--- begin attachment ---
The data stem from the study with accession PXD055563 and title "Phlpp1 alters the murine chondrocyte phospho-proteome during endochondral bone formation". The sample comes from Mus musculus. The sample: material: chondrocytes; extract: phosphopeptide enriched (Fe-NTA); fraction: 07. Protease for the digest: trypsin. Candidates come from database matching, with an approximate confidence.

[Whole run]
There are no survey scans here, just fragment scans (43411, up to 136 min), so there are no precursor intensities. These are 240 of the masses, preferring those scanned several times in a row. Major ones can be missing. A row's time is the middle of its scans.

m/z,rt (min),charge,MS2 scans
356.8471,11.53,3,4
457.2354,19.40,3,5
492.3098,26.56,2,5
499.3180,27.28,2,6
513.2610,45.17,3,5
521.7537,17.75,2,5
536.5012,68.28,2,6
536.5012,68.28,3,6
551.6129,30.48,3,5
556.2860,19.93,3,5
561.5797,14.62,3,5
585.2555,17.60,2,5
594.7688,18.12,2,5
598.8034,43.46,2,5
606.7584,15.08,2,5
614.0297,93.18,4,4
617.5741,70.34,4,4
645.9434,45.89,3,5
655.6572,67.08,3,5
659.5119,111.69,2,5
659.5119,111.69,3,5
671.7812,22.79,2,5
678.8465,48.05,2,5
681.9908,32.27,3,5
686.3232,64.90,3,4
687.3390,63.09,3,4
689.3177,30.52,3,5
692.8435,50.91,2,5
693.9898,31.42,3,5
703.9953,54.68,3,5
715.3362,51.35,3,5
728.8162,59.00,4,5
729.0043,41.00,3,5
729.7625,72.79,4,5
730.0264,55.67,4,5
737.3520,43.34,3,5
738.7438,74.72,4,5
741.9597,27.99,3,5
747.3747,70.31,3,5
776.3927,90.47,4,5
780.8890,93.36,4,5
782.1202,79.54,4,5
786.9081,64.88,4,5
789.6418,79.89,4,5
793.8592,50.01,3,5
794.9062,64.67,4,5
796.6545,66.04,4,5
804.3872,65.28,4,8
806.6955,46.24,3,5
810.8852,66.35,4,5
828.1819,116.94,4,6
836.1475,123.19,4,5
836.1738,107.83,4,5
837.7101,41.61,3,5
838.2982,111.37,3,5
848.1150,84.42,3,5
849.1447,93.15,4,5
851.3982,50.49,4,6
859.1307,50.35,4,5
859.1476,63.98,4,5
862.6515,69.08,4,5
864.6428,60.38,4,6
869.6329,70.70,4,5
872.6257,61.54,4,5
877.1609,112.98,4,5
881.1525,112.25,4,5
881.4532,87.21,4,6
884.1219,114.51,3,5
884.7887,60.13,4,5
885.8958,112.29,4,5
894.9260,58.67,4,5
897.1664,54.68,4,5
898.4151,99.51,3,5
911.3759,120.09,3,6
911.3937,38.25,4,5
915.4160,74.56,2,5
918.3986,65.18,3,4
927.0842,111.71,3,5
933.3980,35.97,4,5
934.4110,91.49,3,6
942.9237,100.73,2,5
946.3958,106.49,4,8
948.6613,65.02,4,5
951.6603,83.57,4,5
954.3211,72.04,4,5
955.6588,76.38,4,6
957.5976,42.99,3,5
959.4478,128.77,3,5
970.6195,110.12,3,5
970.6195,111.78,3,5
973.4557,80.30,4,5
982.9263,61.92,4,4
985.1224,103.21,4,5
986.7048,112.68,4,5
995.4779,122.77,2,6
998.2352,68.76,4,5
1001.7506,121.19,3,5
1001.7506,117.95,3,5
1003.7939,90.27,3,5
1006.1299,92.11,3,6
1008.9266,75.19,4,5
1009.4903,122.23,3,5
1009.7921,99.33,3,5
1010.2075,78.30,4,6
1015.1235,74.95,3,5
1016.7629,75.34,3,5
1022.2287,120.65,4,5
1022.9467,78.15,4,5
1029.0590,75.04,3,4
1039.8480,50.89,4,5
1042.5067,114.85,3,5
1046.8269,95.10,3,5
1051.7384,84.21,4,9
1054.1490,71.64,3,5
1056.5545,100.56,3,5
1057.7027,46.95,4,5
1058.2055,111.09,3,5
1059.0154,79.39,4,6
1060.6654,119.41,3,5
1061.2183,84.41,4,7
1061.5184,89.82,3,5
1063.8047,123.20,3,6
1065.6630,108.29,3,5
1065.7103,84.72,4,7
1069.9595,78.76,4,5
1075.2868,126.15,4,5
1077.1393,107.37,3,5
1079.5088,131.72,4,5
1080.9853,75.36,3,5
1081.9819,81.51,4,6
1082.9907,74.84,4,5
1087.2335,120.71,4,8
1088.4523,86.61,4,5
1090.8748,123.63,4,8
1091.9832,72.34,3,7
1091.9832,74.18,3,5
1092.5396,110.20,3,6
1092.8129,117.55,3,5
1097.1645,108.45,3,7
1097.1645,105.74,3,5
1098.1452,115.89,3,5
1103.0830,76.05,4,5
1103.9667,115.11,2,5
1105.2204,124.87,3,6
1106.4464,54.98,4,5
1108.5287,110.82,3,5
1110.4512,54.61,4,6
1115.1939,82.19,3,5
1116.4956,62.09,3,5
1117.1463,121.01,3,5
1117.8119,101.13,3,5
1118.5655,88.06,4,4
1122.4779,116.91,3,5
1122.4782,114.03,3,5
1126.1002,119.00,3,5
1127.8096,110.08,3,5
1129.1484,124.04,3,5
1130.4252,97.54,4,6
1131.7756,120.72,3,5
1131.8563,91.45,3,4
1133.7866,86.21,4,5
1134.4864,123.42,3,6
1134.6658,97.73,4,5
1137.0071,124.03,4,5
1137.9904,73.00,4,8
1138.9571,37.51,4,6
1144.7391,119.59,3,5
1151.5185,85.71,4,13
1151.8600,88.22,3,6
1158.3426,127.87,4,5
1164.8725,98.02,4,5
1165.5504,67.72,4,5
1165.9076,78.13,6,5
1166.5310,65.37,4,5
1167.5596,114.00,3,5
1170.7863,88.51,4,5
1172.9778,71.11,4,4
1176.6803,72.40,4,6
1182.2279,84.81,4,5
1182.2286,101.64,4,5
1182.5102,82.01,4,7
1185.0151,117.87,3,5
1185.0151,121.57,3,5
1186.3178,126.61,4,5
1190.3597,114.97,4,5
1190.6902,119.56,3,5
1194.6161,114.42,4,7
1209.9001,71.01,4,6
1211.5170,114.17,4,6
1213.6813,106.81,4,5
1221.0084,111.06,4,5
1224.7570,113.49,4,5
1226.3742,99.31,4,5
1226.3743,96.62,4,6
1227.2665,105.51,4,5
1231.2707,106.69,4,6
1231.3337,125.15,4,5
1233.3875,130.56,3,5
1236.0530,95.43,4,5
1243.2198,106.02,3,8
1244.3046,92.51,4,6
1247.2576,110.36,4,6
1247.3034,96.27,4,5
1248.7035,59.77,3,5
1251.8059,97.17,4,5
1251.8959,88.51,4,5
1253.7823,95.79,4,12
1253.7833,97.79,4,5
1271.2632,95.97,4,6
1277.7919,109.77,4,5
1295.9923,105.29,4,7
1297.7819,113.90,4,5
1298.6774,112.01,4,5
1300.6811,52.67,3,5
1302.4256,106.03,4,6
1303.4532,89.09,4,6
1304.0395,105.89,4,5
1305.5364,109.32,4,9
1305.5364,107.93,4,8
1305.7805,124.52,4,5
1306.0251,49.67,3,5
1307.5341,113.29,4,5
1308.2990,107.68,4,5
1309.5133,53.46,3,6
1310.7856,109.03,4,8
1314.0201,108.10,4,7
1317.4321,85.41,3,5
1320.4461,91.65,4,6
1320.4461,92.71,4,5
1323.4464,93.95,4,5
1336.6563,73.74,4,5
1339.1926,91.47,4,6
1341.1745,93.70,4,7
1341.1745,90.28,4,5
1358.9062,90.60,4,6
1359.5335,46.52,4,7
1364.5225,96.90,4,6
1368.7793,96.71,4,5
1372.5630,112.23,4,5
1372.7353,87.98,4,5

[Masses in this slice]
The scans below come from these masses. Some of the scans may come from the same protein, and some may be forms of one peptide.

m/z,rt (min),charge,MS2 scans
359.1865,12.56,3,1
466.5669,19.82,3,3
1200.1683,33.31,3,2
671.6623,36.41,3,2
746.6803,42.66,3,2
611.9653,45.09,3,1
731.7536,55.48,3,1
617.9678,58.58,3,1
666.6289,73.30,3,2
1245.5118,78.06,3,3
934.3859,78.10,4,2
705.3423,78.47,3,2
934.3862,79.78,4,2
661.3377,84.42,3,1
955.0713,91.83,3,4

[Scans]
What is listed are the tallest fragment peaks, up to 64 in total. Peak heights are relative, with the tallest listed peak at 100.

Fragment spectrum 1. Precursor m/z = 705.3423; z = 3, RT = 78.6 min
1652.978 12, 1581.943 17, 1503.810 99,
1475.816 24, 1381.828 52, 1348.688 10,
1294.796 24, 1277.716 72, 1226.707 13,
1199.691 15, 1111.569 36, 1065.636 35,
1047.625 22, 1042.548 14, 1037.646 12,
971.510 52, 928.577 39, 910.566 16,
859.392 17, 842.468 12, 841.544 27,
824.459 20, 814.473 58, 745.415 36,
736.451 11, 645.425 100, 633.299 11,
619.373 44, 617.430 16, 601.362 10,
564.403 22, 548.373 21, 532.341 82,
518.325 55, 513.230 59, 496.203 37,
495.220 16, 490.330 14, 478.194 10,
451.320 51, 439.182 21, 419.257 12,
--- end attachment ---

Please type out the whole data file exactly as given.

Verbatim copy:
The data stem from the study with accession PXD055563 and title "Phlpp1 alters the murine chondrocyte phospho-proteome during endochondral bone formation". The sample comes from Mus musculus. The sample: material: chondrocytes; extract: phosphopeptide enriched (Fe-NTA); fraction: 07. Protease for the digest: trypsin. Candidates come from database matching, with an approximate confidence.

[Whole run]
There are no survey scans here, just fragment scans (43411, up to 136 min), so there are no precursor intensities. These are 240 of the masses, preferring those scanned several times in a row. Major ones can be missing. A row's time is the middle of its scans.

m/z,rt (min),charge,MS2 scans
356.8471,11.53,3,4
457.2354,19.40,3,5
492.3098,26.56,2,5
499.3180,27.28,2,6
513.2610,45.17,3,5
521.7537,17.75,2,5
536.5012,68.28,2,6
536.5012,68.28,3,6
551.6129,30.48,3,5
556.2860,19.93,3,5
561.5797,14.62,3,5
585.2555,17.60,2,5
594.7688,18.12,2,5
598.8034,43.46,2,5
606.7584,15.08,2,5
614.0297,93.18,4,4
617.5741,70.34,4,4
645.9434,45.89,3,5
655.6572,67.08,3,5
659.5119,111.69,2,5
659.5119,111.69,3,5
671.7812,22.79,2,5
678.8465,48.05,2,5
681.9908,32.27,3,5
686.3232,64.90,3,4
687.3390,63.09,3,4
689.3177,30.52,3,5
692.8435,50.91,2,5
693.9898,31.42,3,5
703.9953,54.68,3,5
715.3362,51.35,3,5
728.8162,59.00,4,5
729.0043,41.00,3,5
729.7625,72.79,4,5
730.0264,55.67,4,5
737.3520,43.34,3,5
738.7438,74.72,4,5
741.9597,27.99,3,5
747.3747,70.31,3,5
776.3927,90.47,4,5
780.8890,93.36,4,5
782.1202,79.54,4,5
786.9081,64.88,4,5
789.6418,79.89,4,5
793.8592,50.01,3,5
794.9062,64.67,4,5
796.6545,66.04,4,5
804.3872,65.28,4,8
806.6955,46.24,3,5
810.8852,66.35,4,5
828.1819,116.94,4,6
836.1475,123.19,4,5
836.1738,107.83,4,5
837.7101,41.61,3,5
838.2982,111.37,3,5
848.1150,84.42,3,5
849.1447,93.15,4,5
851.3982,50.49,4,6
859.1307,50.35,4,5
859.1476,63.98,4,5
862.6515,69.08,4,5
864.6428,60.38,4,6
869.6329,70.70,4,5
872.6257,61.54,4,5
877.1609,112.98,4,5
881.1525,112.25,4,5
881.4532,87.21,4,6
884.1219,114.51,3,5
884.7887,60.13,4,5
885.8958,112.29,4,5
894.9260,58.67,4,5
897.1664,54.68,4,5
898.4151,99.51,3,5
911.3759,120.09,3,6
911.3937,38.25,4,5
915.4160,74.56,2,5
918.3986,65.18,3,4
927.0842,111.71,3,5
933.3980,35.97,4,5
934.4110,91.49,3,6
942.9237,100.73,2,5
946.3958,106.49,4,8
948.6613,65.02,4,5
951.6603,83.57,4,5
954.3211,72.04,4,5
955.6588,76.38,4,6
957.5976,42.99,3,5
959.4478,128.77,3,5
970.6195,110.12,3,5
970.6195,111.78,3,5
973.4557,80.30,4,5
982.9263,61.92,4,4
985.1224,103.21,4,5
986.7048,112.68,4,5
995.4779,122.77,2,6
998.2352,68.76,4,5
1001.7506,121.19,3,5
1001.7506,117.95,3,5
1003.7939,90.27,3,5
1006.1299,92.11,3,6
1008.9266,75.19,4,5
1009.4903,122.23,3,5
1009.7921,99.33,3,5
1010.2075,78.30,4,6
1015.1235,74.95,3,5
1016.7629,75.34,3,5
1022.2287,120.65,4,5
1022.9467,78.15,4,5
1029.0590,75.04,3,4
1039.8480,50.89,4,5
1042.5067,114.85,3,5
1046.8269,95.10,3,5
1051.7384,84.21,4,9
1054.1490,71.64,3,5
1056.5545,100.56,3,5
1057.7027,46.95,4,5
1058.2055,111.09,3,5
1059.0154,79.39,4,6
1060.6654,119.41,3,5
1061.2183,84.41,4,7
1061.5184,89.82,3,5
1063.8047,123.20,3,6
1065.6630,108.29,3,5
1065.7103,84.72,4,7
1069.9595,78.76,4,5
1075.2868,126.15,4,5
1077.1393,107.37,3,5
1079.5088,131.72,4,5
1080.9853,75.36,3,5
1081.9819,81.51,4,6
1082.9907,74.84,4,5
1087.2335,120.71,4,8
1088.4523,86.61,4,5
1090.8748,123.63,4,8
1091.9832,72.34,3,7
1091.9832,74.18,3,5
1092.5396,110.20,3,6
1092.8129,117.55,3,5
1097.1645,108.45,3,7
1097.1645,105.74,3,5
1098.1452,115.89,3,5
1103.0830,76.05,4,5
1103.9667,115.11,2,5
1105.2204,124.87,3,6
1106.4464,54.98,4,5
1108.5287,110.82,3,5
1110.4512,54.61,4,6
1115.1939,82.19,3,5
1116.4956,62.09,3,5
1117.1463,121.01,3,5
1117.8119,101.13,3,5
1118.5655,88.06,4,4
1122.4779,116.91,3,5
1122.4782,114.03,3,5
1126.1002,119.00,3,5
1127.8096,110.08,3,5
1129.1484,124.04,3,5
1130.4252,97.54,4,6
1131.7756,120.72,3,5
1131.8563,91.45,3,4
1133.7866,86.21,4,5
1134.4864,123.42,3,6
1134.6658,97.73,4,5
1137.0071,124.03,4,5
1137.9904,73.00,4,8
1138.9571,37.51,4,6
1144.7391,119.59,3,5
1151.5185,85.71,4,13
1151.8600,88.22,3,6
1158.3426,127.87,4,5
1164.8725,98.02,4,5
1165.5504,67.72,4,5
1165.9076,78.13,6,5
1166.5310,65.37,4,5
1167.5596,114.00,3,5
1170.7863,88.51,4,5
1172.9778,71.11,4,4
1176.6803,72.40,4,6
1182.2279,84.81,4,5
1182.2286,101.64,4,5
1182.5102,82.01,4,7
1185.0151,117.87,3,5
1185.0151,121.57,3,5
1186.3178,126.61,4,5
1190.3597,114.97,4,5
1190.6902,119.56,3,5
1194.6161,114.42,4,7
1209.9001,71.01,4,6
1211.5170,114.17,4,6
1213.6813,106.81,4,5
1221.0084,111.06,4,5
1224.7570,113.49,4,5
1226.3742,99.31,4,5
1226.3743,96.62,4,6
1227.2665,105.51,4,5
1231.2707,106.69,4,6
1231.3337,125.15,4,5
1233.3875,130.56,3,5
1236.0530,95.43,4,5
1243.2198,106.02,3,8
1244.3046,92.51,4,6
1247.2576,110.36,4,6
1247.3034,96.27,4,5
1248.7035,59.77,3,5
1251.8059,97.17,4,5
1251.8959,88.51,4,5
1253.7823,95.79,4,12
1253.7833,97.79,4,5
1271.2632,95.97,4,6
1277.7919,109.77,4,5
1295.9923,105.29,4,7
1297.7819,113.90,4,5
1298.6774,112.01,4,5
1300.6811,52.67,3,5
1302.4256,106.03,4,6
1303.4532,89.09,4,6
1304.0395,105.89,4,5
1305.5364,109.32,4,9
1305.5364,107.93,4,8
1305.7805,124.52,4,5
1306.0251,49.67,3,5
1307.5341,113.29,4,5
1308.2990,107.68,4,5
1309.5133,53.46,3,6
1310.7856,109.03,4,8
1314.0201,108.10,4,7
1317.4321,85.41,3,5
1320.4461,91.65,4,6
1320.4461,92.71,4,5
1323.4464,93.95,4,5
1336.6563,73.74,4,5
1339.1926,91.47,4,6
1341.1745,93.70,4,7
1341.1745,90.28,4,5
1358.9062,90.60,4,6
1359.5335,46.52,4,7
1364.5225,96.90,4,6
1368.7793,96.71,4,5
1372.5630,112.23,4,5
1372.7353,87.98,4,5

[Masses in this slice]
The scans below come from these masses. Some of the scans may come from the same protein, and some may be forms of one peptide.

m/z,rt (min),charge,MS2 scans
359.1865,12.56,3,1
466.5669,19.82,3,3
1200.1683,33.31,3,2
671.6623,36.41,3,2
746.6803,42.66,3,2
611.9653,45.09,3,1
731.7536,55.48,3,1
617.9678,58.58,3,1
666.6289,73.30,3,2
1245.5118,78.06,3,3
934.3859,78.10,4,2
705.3423,78.47,3,2
934.3862,79.78,4,2
661.3377,84.42,3,1
955.0713,91.83,3,4

[Scans]
What is listed are the tallest fragment peaks, up to 64 in total. Peak heights are relative, with the tallest listed peak at 100.

Fragment spectrum 1. Precursor m/z = 705.3423; z = 3, RT = 78.6 min
1652.978 12, 1581.943 17, 1503.810 99,
1475.816 24, 1381.828 52, 1348.688 10,
1294.796 24, 1277.716 72, 1226.707 13,
1199.691 15, 1111.569 36, 1065.636 35,
1047.625 22, 1042.548 14, 1037.646 12,
971.510 52, 928.577 39, 910.566 16,
859.392 17, 842.468 12, 841.544 27,
824.459 20, 814.473 58, 745.415 36,
736.451 11, 645.425 100, 633.299 11,
619.373 44, 617.430 16, 601.362 10,
564.403 22, 548.373 21, 532.341 82,
518.325 55, 513.230 59, 496.203 37,
495.220 16, 490.330 14, 478.194 10,
451.320 51, 439.182 21, 419.257 12,